Today would have been my dear friend’s 28th birthday, and this year, I would have told her happy birthday. I wouldn’t have forgotten to tell her how grateful I was that she graced this world with another year of her laughter and rich kindness.
But I forgot last year.
And only a few days later, she took her life.
I got the text around 5 a.m. relaying the dreadful news. I reread the message repeatedly, afraid that if I put down my phone and peeled my eyes off the words, I would have to accept them. I would have to process and replay that I had missed her birthday (though she hadn’t missed mine). I would be forced to count the times I thought about checking in on her and her baby girls and didn’t. Why didn’t I? Because my schedule and my to-do lists somehow always seemed more important.
My shame quickly stepped in and took grief for a torturous twist. I wept bitterly. I mourned not only her loss but the newfound reality that I wasn’t there for her as I should have been.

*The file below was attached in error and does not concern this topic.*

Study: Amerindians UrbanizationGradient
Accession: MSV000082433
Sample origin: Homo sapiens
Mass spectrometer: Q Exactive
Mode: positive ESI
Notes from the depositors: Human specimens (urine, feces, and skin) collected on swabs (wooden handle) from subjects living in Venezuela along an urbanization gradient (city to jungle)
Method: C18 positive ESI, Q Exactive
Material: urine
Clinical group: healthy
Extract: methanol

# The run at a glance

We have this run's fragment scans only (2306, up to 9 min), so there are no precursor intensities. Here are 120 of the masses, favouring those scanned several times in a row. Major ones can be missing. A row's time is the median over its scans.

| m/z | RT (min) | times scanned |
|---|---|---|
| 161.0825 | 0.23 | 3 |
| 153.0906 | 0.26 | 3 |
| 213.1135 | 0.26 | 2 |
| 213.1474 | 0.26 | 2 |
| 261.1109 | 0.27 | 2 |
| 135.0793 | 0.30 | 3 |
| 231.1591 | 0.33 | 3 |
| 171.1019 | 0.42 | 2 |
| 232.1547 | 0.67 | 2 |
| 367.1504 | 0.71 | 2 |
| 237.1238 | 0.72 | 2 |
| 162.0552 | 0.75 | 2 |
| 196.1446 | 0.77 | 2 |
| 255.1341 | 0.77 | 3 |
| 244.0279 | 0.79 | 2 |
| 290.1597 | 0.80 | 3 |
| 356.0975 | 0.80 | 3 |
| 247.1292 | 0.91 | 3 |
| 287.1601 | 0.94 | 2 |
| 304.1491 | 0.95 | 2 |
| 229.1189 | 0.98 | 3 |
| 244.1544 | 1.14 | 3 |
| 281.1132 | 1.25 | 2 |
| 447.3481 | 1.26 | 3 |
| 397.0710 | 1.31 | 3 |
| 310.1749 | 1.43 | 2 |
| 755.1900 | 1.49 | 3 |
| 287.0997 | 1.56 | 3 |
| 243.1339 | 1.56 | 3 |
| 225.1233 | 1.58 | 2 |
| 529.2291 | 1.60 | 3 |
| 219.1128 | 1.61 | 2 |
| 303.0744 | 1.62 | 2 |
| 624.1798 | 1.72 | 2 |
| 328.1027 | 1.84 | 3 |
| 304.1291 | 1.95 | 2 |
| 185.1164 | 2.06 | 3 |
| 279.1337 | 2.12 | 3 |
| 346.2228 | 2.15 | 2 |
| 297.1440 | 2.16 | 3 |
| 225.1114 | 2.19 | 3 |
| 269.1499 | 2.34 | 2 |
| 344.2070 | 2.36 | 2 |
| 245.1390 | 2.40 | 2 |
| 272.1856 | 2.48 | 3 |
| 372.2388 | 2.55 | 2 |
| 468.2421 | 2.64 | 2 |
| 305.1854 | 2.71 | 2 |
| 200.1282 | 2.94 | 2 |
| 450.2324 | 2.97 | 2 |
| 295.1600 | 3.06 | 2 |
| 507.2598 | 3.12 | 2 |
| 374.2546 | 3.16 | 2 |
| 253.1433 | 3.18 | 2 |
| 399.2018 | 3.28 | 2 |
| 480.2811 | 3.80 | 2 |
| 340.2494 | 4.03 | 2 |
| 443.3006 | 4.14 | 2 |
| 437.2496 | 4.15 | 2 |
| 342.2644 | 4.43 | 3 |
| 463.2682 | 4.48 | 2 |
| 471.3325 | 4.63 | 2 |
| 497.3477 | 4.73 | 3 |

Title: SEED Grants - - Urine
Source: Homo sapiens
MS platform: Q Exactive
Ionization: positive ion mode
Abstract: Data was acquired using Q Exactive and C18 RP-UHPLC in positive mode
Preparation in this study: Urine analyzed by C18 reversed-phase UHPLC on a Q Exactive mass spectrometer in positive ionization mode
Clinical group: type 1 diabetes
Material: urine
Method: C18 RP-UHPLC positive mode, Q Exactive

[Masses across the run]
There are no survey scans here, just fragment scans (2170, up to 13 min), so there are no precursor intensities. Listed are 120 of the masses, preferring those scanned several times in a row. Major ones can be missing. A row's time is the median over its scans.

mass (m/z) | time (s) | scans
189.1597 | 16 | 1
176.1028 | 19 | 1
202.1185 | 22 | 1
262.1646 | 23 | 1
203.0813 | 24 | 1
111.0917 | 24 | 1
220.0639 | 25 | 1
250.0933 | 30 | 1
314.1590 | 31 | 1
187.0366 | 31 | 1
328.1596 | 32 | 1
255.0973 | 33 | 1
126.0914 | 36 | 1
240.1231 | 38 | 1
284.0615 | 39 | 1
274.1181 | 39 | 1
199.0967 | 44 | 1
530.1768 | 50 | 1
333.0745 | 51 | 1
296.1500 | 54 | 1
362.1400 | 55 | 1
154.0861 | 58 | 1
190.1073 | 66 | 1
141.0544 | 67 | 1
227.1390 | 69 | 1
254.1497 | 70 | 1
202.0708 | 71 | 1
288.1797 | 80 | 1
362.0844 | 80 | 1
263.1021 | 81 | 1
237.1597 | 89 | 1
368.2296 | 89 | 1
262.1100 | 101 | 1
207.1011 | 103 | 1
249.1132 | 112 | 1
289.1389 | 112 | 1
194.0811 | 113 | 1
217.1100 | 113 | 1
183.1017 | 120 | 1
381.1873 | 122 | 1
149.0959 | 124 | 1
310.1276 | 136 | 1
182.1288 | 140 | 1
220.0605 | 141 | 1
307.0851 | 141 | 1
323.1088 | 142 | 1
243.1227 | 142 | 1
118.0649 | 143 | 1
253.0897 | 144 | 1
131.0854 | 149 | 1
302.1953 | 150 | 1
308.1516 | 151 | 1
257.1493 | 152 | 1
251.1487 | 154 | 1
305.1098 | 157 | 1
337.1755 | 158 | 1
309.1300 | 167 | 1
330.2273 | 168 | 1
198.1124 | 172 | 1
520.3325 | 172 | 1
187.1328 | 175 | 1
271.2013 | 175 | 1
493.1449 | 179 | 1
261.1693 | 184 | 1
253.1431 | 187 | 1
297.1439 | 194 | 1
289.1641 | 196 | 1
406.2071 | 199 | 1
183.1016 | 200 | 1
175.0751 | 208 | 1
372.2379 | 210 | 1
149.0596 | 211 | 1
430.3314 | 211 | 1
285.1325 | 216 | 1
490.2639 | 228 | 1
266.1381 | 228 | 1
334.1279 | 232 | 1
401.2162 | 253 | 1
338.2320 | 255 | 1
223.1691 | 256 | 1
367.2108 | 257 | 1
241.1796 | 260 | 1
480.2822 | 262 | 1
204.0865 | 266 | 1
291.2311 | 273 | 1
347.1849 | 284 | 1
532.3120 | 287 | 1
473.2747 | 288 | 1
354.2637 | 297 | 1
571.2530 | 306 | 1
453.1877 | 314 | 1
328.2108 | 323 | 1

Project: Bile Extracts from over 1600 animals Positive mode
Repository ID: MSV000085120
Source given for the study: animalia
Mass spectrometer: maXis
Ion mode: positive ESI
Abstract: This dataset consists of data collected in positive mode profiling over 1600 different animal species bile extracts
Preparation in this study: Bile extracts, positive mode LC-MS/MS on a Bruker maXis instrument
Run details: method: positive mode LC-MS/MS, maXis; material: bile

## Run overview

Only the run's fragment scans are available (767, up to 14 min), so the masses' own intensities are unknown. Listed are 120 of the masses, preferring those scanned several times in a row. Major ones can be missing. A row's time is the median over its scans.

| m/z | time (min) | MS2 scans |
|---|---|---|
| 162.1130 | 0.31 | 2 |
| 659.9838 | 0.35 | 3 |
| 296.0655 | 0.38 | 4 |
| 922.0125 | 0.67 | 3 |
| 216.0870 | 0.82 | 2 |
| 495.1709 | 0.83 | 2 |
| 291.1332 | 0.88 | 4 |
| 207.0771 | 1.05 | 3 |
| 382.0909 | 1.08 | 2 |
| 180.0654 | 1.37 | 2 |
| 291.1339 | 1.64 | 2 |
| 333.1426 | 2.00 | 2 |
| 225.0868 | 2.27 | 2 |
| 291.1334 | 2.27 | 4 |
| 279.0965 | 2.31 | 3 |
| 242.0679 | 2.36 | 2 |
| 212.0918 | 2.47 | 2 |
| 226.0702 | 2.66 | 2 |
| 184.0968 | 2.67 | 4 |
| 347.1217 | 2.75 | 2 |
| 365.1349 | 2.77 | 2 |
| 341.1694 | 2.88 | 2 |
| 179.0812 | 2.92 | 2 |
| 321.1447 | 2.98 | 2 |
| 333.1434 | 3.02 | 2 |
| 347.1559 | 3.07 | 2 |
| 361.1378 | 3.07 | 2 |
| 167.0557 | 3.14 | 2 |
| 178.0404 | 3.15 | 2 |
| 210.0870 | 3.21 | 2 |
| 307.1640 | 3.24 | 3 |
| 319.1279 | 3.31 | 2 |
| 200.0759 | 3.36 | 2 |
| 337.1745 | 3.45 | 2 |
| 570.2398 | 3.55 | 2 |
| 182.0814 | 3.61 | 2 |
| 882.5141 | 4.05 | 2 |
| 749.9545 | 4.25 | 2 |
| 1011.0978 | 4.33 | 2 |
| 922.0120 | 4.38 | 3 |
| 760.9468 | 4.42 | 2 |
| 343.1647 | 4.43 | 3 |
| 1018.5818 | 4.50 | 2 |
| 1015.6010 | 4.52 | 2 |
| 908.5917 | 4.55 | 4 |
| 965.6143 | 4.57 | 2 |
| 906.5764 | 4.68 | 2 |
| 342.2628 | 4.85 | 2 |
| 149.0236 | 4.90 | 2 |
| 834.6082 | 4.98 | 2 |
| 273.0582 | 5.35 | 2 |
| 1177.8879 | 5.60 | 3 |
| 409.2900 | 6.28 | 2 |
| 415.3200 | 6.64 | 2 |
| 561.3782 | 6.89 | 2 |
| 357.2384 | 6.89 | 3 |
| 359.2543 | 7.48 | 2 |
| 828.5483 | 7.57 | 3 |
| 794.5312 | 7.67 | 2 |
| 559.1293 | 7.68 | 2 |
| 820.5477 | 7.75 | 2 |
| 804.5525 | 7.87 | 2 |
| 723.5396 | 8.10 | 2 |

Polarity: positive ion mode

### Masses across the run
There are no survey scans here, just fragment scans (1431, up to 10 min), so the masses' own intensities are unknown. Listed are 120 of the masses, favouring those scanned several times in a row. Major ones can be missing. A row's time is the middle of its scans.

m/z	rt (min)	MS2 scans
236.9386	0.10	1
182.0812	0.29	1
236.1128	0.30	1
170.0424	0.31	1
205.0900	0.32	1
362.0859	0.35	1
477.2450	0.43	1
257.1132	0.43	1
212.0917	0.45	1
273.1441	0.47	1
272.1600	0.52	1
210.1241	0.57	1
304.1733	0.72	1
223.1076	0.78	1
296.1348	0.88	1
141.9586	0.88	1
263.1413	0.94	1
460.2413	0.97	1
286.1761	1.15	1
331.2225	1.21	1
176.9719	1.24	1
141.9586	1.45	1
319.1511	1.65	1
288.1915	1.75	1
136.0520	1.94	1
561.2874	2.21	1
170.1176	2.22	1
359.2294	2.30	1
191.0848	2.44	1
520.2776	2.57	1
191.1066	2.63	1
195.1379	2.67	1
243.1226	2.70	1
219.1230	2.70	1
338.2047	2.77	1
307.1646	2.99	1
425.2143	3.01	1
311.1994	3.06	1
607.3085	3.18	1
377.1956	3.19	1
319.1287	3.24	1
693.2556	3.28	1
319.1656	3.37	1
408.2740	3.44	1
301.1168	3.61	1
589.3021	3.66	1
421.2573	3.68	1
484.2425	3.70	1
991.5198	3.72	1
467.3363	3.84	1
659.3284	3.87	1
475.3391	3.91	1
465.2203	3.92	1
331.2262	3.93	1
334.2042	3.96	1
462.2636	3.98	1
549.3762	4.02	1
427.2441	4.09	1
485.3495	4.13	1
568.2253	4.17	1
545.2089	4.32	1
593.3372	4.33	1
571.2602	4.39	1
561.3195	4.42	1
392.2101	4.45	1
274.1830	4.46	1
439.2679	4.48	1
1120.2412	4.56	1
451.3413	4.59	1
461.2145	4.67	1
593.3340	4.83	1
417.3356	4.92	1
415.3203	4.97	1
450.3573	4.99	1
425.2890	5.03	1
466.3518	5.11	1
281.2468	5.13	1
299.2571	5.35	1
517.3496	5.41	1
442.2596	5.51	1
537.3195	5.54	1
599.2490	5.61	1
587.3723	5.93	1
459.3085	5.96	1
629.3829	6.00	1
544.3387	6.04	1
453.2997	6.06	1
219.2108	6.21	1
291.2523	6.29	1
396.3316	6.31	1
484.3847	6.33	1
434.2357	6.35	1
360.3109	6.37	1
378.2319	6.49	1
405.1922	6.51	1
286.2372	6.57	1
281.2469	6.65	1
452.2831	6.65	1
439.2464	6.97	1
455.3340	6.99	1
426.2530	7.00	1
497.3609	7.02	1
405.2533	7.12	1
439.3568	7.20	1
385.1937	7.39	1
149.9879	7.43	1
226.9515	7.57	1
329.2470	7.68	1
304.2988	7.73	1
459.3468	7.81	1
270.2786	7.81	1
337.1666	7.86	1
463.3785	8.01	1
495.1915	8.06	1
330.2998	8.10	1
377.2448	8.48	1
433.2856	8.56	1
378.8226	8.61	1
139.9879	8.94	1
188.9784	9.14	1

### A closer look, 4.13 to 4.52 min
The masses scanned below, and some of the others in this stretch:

If you had checked on her when she shared that post about anxiety, she might have opened up to you. Maybe she would’ve gotten help or found hope.
Some big, bad, holy-rolling mental health advocate you are, huh? You don’t mind chatting about mental health and faith to recruit social media followers, but where were these conversations when your dear friend was wading through her darkest days?
Where were you?
What kind of friend were you?
Can you even call yourself her friend?
Like a brutal broken record, these piercing thoughts replayed, hollowing my heart day and night. Shame’s salvos were relentless, offering no sign of light, life, or hope.